They feature the M1 chip, options for 8GB or 16GB of RAM and internal storage which ranges from 256GB right up to a massive 2TB. The only noticeable differences are a 7-Core GPU option on the base level iMac (ignore anyone who says this will be an issue – it isn’t), and an additional fan on the iMac.

The latter is, once again, not something to concern yourself with. For whatever reason, Apple has decided the iMac might need two fans to keep it cool (possibly because of the inclusion of that retina screen), but in my experience, these M1 machines never get hot, no matter what you throw at them.

This article isn’t the place for the 8GB versus 16GB of RAM debate, but I do have plenty of thoughts there, too.

To all intents and purposes, the 24” iMac simply has an M1 Mac mini squashed into its chin. So, the choice between the two again comes down to the all-in-one versus separates decision.

But, there is one other big difference between the two.

That retina screen

Nothing beats an iMac’s screen at the price.

When you consider that the base level iMac is $1,299 and the equivalent Mac mini is $699, you’re essentially paying $600 for a 24” 4.5K, high pixel density screen.

This is a very good deal – trust me. It’s why I’ll always push back on anyone who says iMacs are typically ‘Apple expensive’. The inclusion of such a wonderful screen makes it a bit of a bargain, in my book.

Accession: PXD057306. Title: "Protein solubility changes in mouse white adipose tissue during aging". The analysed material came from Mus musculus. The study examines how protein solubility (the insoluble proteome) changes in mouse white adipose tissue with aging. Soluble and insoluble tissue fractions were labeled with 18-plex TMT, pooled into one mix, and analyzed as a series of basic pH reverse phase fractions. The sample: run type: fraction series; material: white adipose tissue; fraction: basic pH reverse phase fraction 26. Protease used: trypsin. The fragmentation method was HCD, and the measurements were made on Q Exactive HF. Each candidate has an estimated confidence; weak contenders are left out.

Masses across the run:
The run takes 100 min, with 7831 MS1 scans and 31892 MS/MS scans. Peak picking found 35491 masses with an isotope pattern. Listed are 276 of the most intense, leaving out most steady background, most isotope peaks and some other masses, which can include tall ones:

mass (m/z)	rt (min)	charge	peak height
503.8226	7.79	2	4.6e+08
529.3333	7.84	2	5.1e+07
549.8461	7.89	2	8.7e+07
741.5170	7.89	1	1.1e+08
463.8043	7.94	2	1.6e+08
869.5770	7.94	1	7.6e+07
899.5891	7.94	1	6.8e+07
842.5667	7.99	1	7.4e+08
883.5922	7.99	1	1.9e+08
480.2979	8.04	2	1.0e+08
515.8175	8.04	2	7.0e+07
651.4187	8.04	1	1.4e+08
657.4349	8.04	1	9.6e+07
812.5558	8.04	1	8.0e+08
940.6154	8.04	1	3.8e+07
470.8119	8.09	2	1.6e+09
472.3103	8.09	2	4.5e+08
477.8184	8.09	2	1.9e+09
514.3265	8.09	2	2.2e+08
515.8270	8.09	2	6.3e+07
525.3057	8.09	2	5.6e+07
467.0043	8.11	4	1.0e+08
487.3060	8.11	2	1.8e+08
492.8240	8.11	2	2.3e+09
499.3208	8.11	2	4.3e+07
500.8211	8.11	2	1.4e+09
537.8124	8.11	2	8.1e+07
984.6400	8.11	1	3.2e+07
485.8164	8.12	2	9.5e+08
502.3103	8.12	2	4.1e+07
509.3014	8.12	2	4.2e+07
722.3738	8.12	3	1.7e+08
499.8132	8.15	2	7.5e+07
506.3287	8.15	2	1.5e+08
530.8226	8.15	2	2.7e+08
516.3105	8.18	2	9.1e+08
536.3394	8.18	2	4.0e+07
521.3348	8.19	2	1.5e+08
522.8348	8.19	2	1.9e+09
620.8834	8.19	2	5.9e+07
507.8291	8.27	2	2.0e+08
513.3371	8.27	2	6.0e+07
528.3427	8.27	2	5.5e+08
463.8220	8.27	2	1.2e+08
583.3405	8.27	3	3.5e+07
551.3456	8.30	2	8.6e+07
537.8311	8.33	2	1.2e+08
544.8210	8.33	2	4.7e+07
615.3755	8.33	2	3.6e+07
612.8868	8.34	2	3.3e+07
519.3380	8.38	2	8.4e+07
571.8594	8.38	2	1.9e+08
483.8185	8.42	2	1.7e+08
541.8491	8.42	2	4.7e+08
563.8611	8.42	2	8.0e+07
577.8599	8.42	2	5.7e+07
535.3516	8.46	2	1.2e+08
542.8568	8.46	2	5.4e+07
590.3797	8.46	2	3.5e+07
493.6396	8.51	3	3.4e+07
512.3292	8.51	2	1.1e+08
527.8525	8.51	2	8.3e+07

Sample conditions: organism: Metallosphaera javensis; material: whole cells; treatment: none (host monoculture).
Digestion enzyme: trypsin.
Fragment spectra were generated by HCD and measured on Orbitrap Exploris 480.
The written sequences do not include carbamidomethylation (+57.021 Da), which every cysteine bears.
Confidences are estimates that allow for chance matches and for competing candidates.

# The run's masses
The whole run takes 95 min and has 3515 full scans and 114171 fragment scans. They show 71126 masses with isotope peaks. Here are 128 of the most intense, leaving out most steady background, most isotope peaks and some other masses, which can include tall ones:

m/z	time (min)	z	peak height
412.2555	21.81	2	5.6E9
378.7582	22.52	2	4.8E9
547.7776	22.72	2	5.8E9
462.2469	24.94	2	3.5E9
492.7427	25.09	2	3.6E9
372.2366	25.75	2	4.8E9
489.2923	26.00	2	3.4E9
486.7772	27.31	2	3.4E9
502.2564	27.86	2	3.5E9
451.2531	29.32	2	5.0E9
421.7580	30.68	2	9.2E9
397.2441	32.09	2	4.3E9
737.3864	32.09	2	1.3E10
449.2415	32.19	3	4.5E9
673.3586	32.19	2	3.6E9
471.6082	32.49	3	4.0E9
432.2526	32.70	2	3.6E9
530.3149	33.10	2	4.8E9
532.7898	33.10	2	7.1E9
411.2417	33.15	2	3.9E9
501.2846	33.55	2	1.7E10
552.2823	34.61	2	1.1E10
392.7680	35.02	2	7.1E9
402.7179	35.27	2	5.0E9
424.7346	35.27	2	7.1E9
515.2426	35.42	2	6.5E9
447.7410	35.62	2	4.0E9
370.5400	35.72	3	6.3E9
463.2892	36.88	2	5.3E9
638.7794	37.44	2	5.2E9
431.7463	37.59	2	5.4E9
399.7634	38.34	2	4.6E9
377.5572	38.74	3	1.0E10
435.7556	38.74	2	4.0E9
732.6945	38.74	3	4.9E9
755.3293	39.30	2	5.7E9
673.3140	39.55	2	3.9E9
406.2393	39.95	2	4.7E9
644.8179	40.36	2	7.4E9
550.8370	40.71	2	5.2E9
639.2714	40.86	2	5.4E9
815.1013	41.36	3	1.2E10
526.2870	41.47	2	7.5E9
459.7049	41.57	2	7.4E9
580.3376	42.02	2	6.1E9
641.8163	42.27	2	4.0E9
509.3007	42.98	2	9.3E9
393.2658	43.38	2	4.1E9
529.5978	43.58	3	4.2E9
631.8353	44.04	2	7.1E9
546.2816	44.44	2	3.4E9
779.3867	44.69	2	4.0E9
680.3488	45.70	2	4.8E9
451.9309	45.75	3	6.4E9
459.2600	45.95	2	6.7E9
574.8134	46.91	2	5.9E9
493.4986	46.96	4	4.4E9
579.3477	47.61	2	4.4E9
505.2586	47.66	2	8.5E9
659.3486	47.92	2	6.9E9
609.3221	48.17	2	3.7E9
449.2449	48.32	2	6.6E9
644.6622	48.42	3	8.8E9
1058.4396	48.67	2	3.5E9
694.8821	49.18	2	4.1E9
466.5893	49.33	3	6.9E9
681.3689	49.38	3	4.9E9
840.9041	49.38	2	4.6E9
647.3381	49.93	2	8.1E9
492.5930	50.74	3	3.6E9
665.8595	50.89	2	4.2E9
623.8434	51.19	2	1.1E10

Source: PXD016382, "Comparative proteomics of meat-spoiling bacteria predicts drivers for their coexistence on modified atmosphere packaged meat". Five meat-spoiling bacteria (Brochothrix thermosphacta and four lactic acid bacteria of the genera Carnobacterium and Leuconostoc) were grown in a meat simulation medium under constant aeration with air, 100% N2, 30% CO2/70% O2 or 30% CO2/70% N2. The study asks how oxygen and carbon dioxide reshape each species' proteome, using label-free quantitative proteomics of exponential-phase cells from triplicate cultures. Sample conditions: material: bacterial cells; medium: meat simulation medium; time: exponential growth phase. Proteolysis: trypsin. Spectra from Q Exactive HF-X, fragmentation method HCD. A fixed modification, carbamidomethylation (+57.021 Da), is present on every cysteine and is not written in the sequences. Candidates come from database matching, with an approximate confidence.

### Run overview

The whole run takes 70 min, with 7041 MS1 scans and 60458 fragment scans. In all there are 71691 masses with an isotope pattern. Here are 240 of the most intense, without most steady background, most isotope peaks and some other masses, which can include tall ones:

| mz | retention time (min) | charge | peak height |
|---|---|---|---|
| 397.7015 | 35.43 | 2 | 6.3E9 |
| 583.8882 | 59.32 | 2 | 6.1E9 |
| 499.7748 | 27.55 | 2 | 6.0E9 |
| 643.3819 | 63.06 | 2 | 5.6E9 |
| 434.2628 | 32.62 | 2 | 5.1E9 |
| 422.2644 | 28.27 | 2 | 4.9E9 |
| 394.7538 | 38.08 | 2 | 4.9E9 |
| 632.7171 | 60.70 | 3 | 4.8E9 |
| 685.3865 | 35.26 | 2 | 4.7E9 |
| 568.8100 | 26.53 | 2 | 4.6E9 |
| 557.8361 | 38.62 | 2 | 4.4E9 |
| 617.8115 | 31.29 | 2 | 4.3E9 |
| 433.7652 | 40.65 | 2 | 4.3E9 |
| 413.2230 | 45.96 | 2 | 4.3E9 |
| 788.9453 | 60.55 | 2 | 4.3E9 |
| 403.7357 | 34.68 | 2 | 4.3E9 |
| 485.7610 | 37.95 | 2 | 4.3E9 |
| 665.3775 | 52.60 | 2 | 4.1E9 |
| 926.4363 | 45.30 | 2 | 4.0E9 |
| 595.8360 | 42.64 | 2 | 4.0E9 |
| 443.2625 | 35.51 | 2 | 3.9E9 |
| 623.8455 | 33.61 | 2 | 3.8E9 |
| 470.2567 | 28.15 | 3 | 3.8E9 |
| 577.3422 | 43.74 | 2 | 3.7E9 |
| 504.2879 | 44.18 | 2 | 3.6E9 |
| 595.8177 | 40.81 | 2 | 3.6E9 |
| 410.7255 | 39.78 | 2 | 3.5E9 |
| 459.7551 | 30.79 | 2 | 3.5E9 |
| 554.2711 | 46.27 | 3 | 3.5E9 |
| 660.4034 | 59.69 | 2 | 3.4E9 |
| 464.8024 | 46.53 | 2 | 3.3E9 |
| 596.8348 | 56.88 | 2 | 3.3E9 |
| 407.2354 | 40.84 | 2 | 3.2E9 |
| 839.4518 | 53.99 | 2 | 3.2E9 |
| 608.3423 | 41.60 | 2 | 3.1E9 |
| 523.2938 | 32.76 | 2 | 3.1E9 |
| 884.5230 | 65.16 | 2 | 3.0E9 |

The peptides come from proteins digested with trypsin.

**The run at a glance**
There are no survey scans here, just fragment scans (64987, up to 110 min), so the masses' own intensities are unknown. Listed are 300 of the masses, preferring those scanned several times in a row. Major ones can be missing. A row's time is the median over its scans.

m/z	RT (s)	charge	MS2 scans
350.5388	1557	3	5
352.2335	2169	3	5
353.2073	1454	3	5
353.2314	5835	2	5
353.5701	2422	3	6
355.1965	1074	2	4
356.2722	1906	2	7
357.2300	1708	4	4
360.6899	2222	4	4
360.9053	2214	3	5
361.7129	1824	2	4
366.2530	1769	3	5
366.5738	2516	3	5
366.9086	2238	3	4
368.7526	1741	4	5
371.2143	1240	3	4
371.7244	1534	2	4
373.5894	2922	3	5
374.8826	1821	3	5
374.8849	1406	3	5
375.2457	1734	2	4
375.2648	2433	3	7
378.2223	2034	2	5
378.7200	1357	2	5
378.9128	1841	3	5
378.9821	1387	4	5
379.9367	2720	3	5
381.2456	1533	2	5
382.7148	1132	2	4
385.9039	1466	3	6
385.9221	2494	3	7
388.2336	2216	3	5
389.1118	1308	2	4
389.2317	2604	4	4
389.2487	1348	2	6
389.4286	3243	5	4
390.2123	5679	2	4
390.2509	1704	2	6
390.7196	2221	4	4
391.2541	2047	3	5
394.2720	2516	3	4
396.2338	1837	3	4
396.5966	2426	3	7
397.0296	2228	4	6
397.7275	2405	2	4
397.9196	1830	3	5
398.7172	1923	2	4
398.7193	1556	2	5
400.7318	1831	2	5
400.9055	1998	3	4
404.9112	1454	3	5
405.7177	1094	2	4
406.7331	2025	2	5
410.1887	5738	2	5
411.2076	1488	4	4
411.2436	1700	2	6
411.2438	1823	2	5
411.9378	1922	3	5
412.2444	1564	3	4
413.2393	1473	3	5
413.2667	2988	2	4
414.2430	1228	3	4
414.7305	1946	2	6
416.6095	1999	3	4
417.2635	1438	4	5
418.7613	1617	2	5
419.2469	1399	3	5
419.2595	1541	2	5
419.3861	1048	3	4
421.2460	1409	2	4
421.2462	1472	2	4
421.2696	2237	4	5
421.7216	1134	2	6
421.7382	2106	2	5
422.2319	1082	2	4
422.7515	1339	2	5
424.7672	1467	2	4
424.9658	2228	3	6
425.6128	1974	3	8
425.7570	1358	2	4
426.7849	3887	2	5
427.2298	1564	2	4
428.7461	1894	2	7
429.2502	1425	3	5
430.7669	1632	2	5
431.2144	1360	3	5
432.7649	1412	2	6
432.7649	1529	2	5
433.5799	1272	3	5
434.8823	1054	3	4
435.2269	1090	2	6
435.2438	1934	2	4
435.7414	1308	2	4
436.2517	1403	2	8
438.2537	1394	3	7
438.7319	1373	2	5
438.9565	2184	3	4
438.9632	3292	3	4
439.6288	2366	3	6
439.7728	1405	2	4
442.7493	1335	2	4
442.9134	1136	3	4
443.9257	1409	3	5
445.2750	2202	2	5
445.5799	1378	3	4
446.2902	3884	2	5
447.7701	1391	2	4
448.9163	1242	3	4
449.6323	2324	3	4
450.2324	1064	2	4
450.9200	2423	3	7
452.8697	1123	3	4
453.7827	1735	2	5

For instance, if you want anything that offers anywhere near the same colour depth, sharpness and brightness at the same price, you’d have to opt for the LG UltraFine. But that’s dreadfully ugly and has never been particularly well received by reviewers.

The other options get very expensive indeed. For example, if you want an ultra-widescreen monitor which features retina-level sharpness, you’ll have to spend well over $1,000. And that pushes up the price of a Mac mini somewhat, doesn’t it?

The iMac’s Retina display is as crisp as the one on your iPhone, plenty bright enough at 500 nits and wonderfully rich, thanks to a P3 colour space.

If you want the best possible screen for the price and no messy cables, the iMac is the one to go for, hands-down.

The smaller stuff

There are some smaller differences between the new 24” iMac and the M1 Mac mini which need to be taken into consideration.

If you’re into colourful computing, you might be a little disappointed to discover that the Mac mini is only available in silver. The iMac, by comparison, is available in seven vibrant colours – although you’ll have to stump up an extra $200 to get orange or purple (no, really).